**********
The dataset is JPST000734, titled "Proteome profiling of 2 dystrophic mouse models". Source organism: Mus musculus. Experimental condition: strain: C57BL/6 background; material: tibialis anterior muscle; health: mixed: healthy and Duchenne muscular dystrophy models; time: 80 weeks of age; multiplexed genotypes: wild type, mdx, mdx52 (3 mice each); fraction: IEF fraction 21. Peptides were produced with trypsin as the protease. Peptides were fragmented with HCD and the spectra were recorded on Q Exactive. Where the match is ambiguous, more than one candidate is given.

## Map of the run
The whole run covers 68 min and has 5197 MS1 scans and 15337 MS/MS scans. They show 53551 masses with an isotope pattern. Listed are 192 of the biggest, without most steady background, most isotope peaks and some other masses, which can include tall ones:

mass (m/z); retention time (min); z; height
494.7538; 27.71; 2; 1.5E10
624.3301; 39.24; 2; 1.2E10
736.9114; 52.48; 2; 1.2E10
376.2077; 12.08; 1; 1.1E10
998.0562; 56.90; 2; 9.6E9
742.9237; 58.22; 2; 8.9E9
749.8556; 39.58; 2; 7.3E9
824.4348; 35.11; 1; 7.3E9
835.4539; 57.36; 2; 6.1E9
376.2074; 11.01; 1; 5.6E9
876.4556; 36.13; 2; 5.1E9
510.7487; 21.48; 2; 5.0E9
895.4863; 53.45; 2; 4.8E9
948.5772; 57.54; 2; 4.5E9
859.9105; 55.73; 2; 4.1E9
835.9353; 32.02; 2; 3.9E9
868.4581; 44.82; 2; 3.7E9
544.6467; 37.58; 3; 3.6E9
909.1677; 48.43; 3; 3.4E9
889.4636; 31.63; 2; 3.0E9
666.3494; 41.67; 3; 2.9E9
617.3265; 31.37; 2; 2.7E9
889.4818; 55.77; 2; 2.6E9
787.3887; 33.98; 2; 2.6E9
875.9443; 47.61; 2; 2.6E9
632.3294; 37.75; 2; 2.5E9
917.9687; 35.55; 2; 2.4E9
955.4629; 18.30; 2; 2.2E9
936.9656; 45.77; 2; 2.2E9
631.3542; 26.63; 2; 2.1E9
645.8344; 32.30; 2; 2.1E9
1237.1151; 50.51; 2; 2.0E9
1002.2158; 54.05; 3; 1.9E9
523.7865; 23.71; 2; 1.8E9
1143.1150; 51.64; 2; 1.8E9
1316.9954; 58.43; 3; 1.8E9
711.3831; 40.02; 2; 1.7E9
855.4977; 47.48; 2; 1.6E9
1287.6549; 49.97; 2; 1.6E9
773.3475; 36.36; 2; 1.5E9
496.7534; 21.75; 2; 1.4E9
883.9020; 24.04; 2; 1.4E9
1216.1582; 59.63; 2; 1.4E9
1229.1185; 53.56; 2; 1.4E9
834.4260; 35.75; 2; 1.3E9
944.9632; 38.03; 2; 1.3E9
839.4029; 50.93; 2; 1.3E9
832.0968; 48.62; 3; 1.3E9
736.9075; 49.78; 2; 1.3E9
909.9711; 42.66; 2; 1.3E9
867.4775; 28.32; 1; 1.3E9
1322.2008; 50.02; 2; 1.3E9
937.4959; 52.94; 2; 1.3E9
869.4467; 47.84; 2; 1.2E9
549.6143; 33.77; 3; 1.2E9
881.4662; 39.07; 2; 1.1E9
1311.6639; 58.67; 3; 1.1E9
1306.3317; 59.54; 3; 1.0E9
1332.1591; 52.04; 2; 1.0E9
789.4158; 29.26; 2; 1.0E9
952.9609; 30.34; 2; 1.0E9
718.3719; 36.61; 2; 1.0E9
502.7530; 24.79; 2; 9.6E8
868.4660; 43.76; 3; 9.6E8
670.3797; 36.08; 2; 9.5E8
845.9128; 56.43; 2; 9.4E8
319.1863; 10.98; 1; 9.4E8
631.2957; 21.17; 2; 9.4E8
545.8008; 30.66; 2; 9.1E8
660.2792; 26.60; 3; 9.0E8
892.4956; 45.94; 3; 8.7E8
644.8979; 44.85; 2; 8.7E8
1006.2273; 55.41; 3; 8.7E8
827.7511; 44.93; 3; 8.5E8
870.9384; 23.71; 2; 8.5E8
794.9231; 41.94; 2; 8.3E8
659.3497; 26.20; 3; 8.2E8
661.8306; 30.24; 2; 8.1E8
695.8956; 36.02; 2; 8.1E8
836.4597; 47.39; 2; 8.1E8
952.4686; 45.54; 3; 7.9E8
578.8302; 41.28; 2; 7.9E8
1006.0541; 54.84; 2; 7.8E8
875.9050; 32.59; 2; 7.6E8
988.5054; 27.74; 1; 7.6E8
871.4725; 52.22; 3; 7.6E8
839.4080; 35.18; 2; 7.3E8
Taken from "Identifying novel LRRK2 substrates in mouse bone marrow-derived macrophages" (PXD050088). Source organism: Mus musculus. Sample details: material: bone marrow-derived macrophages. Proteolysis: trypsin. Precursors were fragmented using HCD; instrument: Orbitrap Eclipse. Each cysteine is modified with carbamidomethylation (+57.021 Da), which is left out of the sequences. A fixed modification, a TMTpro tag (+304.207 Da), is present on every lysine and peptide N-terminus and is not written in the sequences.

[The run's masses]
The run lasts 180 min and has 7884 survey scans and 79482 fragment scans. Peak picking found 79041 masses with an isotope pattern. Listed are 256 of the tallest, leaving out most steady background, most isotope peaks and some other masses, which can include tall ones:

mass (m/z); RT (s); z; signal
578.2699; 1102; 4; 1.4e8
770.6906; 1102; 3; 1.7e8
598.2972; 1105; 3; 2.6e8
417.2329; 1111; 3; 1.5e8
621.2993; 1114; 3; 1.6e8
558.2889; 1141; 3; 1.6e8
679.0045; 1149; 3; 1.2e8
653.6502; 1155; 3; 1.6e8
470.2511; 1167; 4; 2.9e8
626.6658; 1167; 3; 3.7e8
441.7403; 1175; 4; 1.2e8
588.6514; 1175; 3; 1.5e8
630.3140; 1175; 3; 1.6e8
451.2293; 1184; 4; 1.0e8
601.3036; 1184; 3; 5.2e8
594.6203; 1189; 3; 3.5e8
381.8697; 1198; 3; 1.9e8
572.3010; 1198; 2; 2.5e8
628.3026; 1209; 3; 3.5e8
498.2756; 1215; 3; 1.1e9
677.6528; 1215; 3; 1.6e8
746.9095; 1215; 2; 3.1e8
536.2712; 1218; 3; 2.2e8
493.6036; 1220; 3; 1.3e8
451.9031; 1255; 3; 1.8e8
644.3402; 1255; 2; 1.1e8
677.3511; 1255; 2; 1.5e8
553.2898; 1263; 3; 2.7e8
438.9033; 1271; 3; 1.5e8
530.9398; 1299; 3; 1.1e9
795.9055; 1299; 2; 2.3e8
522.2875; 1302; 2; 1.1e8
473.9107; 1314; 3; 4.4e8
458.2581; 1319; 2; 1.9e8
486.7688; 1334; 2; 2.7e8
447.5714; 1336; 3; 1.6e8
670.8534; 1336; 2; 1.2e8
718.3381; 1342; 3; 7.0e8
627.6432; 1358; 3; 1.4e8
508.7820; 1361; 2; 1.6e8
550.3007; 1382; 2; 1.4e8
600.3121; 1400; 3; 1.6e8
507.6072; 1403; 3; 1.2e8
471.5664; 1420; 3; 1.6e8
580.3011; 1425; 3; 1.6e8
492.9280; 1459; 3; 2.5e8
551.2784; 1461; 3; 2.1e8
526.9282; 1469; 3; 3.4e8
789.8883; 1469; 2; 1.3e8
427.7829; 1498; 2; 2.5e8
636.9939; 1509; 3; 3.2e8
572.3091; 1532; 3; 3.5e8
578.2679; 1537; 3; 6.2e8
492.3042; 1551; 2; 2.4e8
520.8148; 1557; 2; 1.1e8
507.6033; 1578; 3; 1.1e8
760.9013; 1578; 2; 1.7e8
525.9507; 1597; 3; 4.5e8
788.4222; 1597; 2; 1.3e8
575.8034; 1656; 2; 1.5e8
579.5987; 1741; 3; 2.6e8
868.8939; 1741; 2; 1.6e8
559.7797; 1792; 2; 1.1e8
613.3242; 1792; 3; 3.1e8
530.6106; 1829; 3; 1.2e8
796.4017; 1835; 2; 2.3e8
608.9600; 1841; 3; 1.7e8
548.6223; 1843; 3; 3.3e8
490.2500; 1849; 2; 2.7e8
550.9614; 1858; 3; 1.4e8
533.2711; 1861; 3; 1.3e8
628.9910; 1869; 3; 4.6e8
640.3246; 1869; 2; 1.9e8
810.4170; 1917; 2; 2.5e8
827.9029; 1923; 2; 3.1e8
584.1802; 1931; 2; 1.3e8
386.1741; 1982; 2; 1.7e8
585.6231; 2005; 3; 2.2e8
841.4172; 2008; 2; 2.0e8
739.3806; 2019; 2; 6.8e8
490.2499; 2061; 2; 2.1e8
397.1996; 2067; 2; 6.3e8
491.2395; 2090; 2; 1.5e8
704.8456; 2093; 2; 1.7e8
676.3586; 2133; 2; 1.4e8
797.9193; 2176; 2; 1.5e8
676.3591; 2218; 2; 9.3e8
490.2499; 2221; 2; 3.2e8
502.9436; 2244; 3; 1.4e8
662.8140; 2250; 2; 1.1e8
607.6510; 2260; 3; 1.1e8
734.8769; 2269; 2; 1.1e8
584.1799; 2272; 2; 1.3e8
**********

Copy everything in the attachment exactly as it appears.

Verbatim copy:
The dataset is JPST000734, titled "Proteome profiling of 2 dystrophic mouse models". Source organism: Mus musculus. Experimental condition: strain: C57BL/6 background; material: tibialis anterior muscle; health: mixed: healthy and Duchenne muscular dystrophy models; time: 80 weeks of age; multiplexed genotypes: wild type, mdx, mdx52 (3 mice each); fraction: IEF fraction 21. Peptides were produced with trypsin as the protease. Peptides were fragmented with HCD and the spectra were recorded on Q Exactive. Where the match is ambiguous, more than one candidate is given.

## Map of the run
The whole run covers 68 min and has 5197 MS1 scans and 15337 MS/MS scans. They show 53551 masses with an isotope pattern. Listed are 192 of the biggest, without most steady background, most isotope peaks and some other masses, which can include tall ones:

mass (m/z); retention time (min); z; height
494.7538; 27.71; 2; 1.5E10
624.3301; 39.24; 2; 1.2E10
736.9114; 52.48; 2; 1.2E10
376.2077; 12.08; 1; 1.1E10
998.0562; 56.90; 2; 9.6E9
742.9237; 58.22; 2; 8.9E9
749.8556; 39.58; 2; 7.3E9
824.4348; 35.11; 1; 7.3E9
835.4539; 57.36; 2; 6.1E9
376.2074; 11.01; 1; 5.6E9
876.4556; 36.13; 2; 5.1E9
510.7487; 21.48; 2; 5.0E9
895.4863; 53.45; 2; 4.8E9
948.5772; 57.54; 2; 4.5E9
859.9105; 55.73; 2; 4.1E9
835.9353; 32.02; 2; 3.9E9
868.4581; 44.82; 2; 3.7E9
544.6467; 37.58; 3; 3.6E9
909.1677; 48.43; 3; 3.4E9
889.4636; 31.63; 2; 3.0E9
666.3494; 41.67; 3; 2.9E9
617.3265; 31.37; 2; 2.7E9
889.4818; 55.77; 2; 2.6E9
787.3887; 33.98; 2; 2.6E9
875.9443; 47.61; 2; 2.6E9
632.3294; 37.75; 2; 2.5E9
917.9687; 35.55; 2; 2.4E9
955.4629; 18.30; 2; 2.2E9
936.9656; 45.77; 2; 2.2E9
631.3542; 26.63; 2; 2.1E9
645.8344; 32.30; 2; 2.1E9
1237.1151; 50.51; 2; 2.0E9
1002.2158; 54.05; 3; 1.9E9
523.7865; 23.71; 2; 1.8E9
1143.1150; 51.64; 2; 1.8E9
1316.9954; 58.43; 3; 1.8E9
711.3831; 40.02; 2; 1.7E9
855.4977; 47.48; 2; 1.6E9
1287.6549; 49.97; 2; 1.6E9
773.3475; 36.36; 2; 1.5E9
496.7534; 21.75; 2; 1.4E9
883.9020; 24.04; 2; 1.4E9
1216.1582; 59.63; 2; 1.4E9
1229.1185; 53.56; 2; 1.4E9
834.4260; 35.75; 2; 1.3E9
944.9632; 38.03; 2; 1.3E9
839.4029; 50.93; 2; 1.3E9
832.0968; 48.62; 3; 1.3E9
736.9075; 49.78; 2; 1.3E9
909.9711; 42.66; 2; 1.3E9
867.4775; 28.32; 1; 1.3E9
1322.2008; 50.02; 2; 1.3E9
937.4959; 52.94; 2; 1.3E9
869.4467; 47.84; 2; 1.2E9
549.6143; 33.77; 3; 1.2E9
881.4662; 39.07; 2; 1.1E9
1311.6639; 58.67; 3; 1.1E9
1306.3317; 59.54; 3; 1.0E9
1332.1591; 52.04; 2; 1.0E9
789.4158; 29.26; 2; 1.0E9
952.9609; 30.34; 2; 1.0E9
718.3719; 36.61; 2; 1.0E9
502.7530; 24.79; 2; 9.6E8
868.4660; 43.76; 3; 9.6E8
670.3797; 36.08; 2; 9.5E8
845.9128; 56.43; 2; 9.4E8
319.1863; 10.98; 1; 9.4E8
631.2957; 21.17; 2; 9.4E8
545.8008; 30.66; 2; 9.1E8
660.2792; 26.60; 3; 9.0E8
892.4956; 45.94; 3; 8.7E8
644.8979; 44.85; 2; 8.7E8
1006.2273; 55.41; 3; 8.7E8
827.7511; 44.93; 3; 8.5E8
870.9384; 23.71; 2; 8.5E8
794.9231; 41.94; 2; 8.3E8
659.3497; 26.20; 3; 8.2E8
661.8306; 30.24; 2; 8.1E8
695.8956; 36.02; 2; 8.1E8
836.4597; 47.39; 2; 8.1E8
952.4686; 45.54; 3; 7.9E8
578.8302; 41.28; 2; 7.9E8
1006.0541; 54.84; 2; 7.8E8
875.9050; 32.59; 2; 7.6E8
988.5054; 27.74; 1; 7.6E8
871.4725; 52.22; 3; 7.6E8
839.4080; 35.18; 2; 7.3E8
Taken from "Identifying novel LRRK2 substrates in mouse bone marrow-derived macrophages" (PXD050088). Source organism: Mus musculus. Sample details: material: bone marrow-derived macrophages. Proteolysis: trypsin. Precursors were fragmented using HCD; instrument: Orbitrap Eclipse. Each cysteine is modified with carbamidomethylation (+57.021 Da), which is left out of the sequences. A fixed modification, a TMTpro tag (+304.207 Da), is present on every lysine and peptide N-terminus and is not written in the sequences.

[The run's masses]
The run lasts 180 min and has 7884 survey scans and 79482 fragment scans. Peak picking found 79041 masses with an isotope pattern. Listed are 256 of the tallest, leaving out most steady background, most isotope peaks and some other masses, which can include tall ones:

mass (m/z); RT (s); z; signal
578.2699; 1102; 4; 1.4e8
770.6906; 1102; 3; 1.7e8
598.2972; 1105; 3; 2.6e8
417.2329; 1111; 3; 1.5e8
621.2993; 1114; 3; 1.6e8
558.2889; 1141; 3; 1.6e8
679.0045; 1149; 3; 1.2e8
653.6502; 1155; 3; 1.6e8
470.2511; 1167; 4; 2.9e8
626.6658; 1167; 3; 3.7e8
441.7403; 1175; 4; 1.2e8
588.6514; 1175; 3; 1.5e8
630.3140; 1175; 3; 1.6e8
451.2293; 1184; 4; 1.0e8
601.3036; 1184; 3; 5.2e8
594.6203; 1189; 3; 3.5e8
381.8697; 1198; 3; 1.9e8
572.3010; 1198; 2; 2.5e8
628.3026; 1209; 3; 3.5e8
498.2756; 1215; 3; 1.1e9
677.6528; 1215; 3; 1.6e8
746.9095; 1215; 2; 3.1e8
536.2712; 1218; 3; 2.2e8
493.6036; 1220; 3; 1.3e8
451.9031; 1255; 3; 1.8e8
644.3402; 1255; 2; 1.1e8
677.3511; 1255; 2; 1.5e8
553.2898; 1263; 3; 2.7e8
438.9033; 1271; 3; 1.5e8
530.9398; 1299; 3; 1.1e9
795.9055; 1299; 2; 2.3e8
522.2875; 1302; 2; 1.1e8
473.9107; 1314; 3; 4.4e8
458.2581; 1319; 2; 1.9e8
486.7688; 1334; 2; 2.7e8
447.5714; 1336; 3; 1.6e8
670.8534; 1336; 2; 1.2e8
718.3381; 1342; 3; 7.0e8
627.6432; 1358; 3; 1.4e8
508.7820; 1361; 2; 1.6e8
550.3007; 1382; 2; 1.4e8
600.3121; 1400; 3; 1.6e8
507.6072; 1403; 3; 1.2e8
471.5664; 1420; 3; 1.6e8
580.3011; 1425; 3; 1.6e8
492.9280; 1459; 3; 2.5e8
551.2784; 1461; 3; 2.1e8
526.9282; 1469; 3; 3.4e8
789.8883; 1469; 2; 1.3e8
427.7829; 1498; 2; 2.5e8
636.9939; 1509; 3; 3.2e8
572.3091; 1532; 3; 3.5e8
578.2679; 1537; 3; 6.2e8
492.3042; 1551; 2; 2.4e8
520.8148; 1557; 2; 1.1e8
507.6033; 1578; 3; 1.1e8
760.9013; 1578; 2; 1.7e8
525.9507; 1597; 3; 4.5e8
788.4222; 1597; 2; 1.3e8
575.8034; 1656; 2; 1.5e8
579.5987; 1741; 3; 2.6e8
868.8939; 1741; 2; 1.6e8
559.7797; 1792; 2; 1.1e8
613.3242; 1792; 3; 3.1e8
530.6106; 1829; 3; 1.2e8
796.4017; 1835; 2; 2.3e8
608.9600; 1841; 3; 1.7e8
548.6223; 1843; 3; 3.3e8
490.2500; 1849; 2; 2.7e8
550.9614; 1858; 3; 1.4e8
533.2711; 1861; 3; 1.3e8
628.9910; 1869; 3; 4.6e8
640.3246; 1869; 2; 1.9e8
810.4170; 1917; 2; 2.5e8
827.9029; 1923; 2; 3.1e8
584.1802; 1931; 2; 1.3e8
386.1741; 1982; 2; 1.7e8
585.6231; 2005; 3; 2.2e8
841.4172; 2008; 2; 2.0e8
739.3806; 2019; 2; 6.8e8
490.2499; 2061; 2; 2.1e8
397.1996; 2067; 2; 6.3e8
491.2395; 2090; 2; 1.5e8
704.8456; 2093; 2; 1.7e8
676.3586; 2133; 2; 1.4e8
797.9193; 2176; 2; 1.5e8
676.3591; 2218; 2; 9.3e8
490.2499; 2221; 2; 3.2e8
502.9436; 2244; 3; 1.4e8
662.8140; 2250; 2; 1.1e8
607.6510; 2260; 3; 1.1e8
734.8769; 2269; 2; 1.1e8
584.1799; 2272; 2; 1.3e8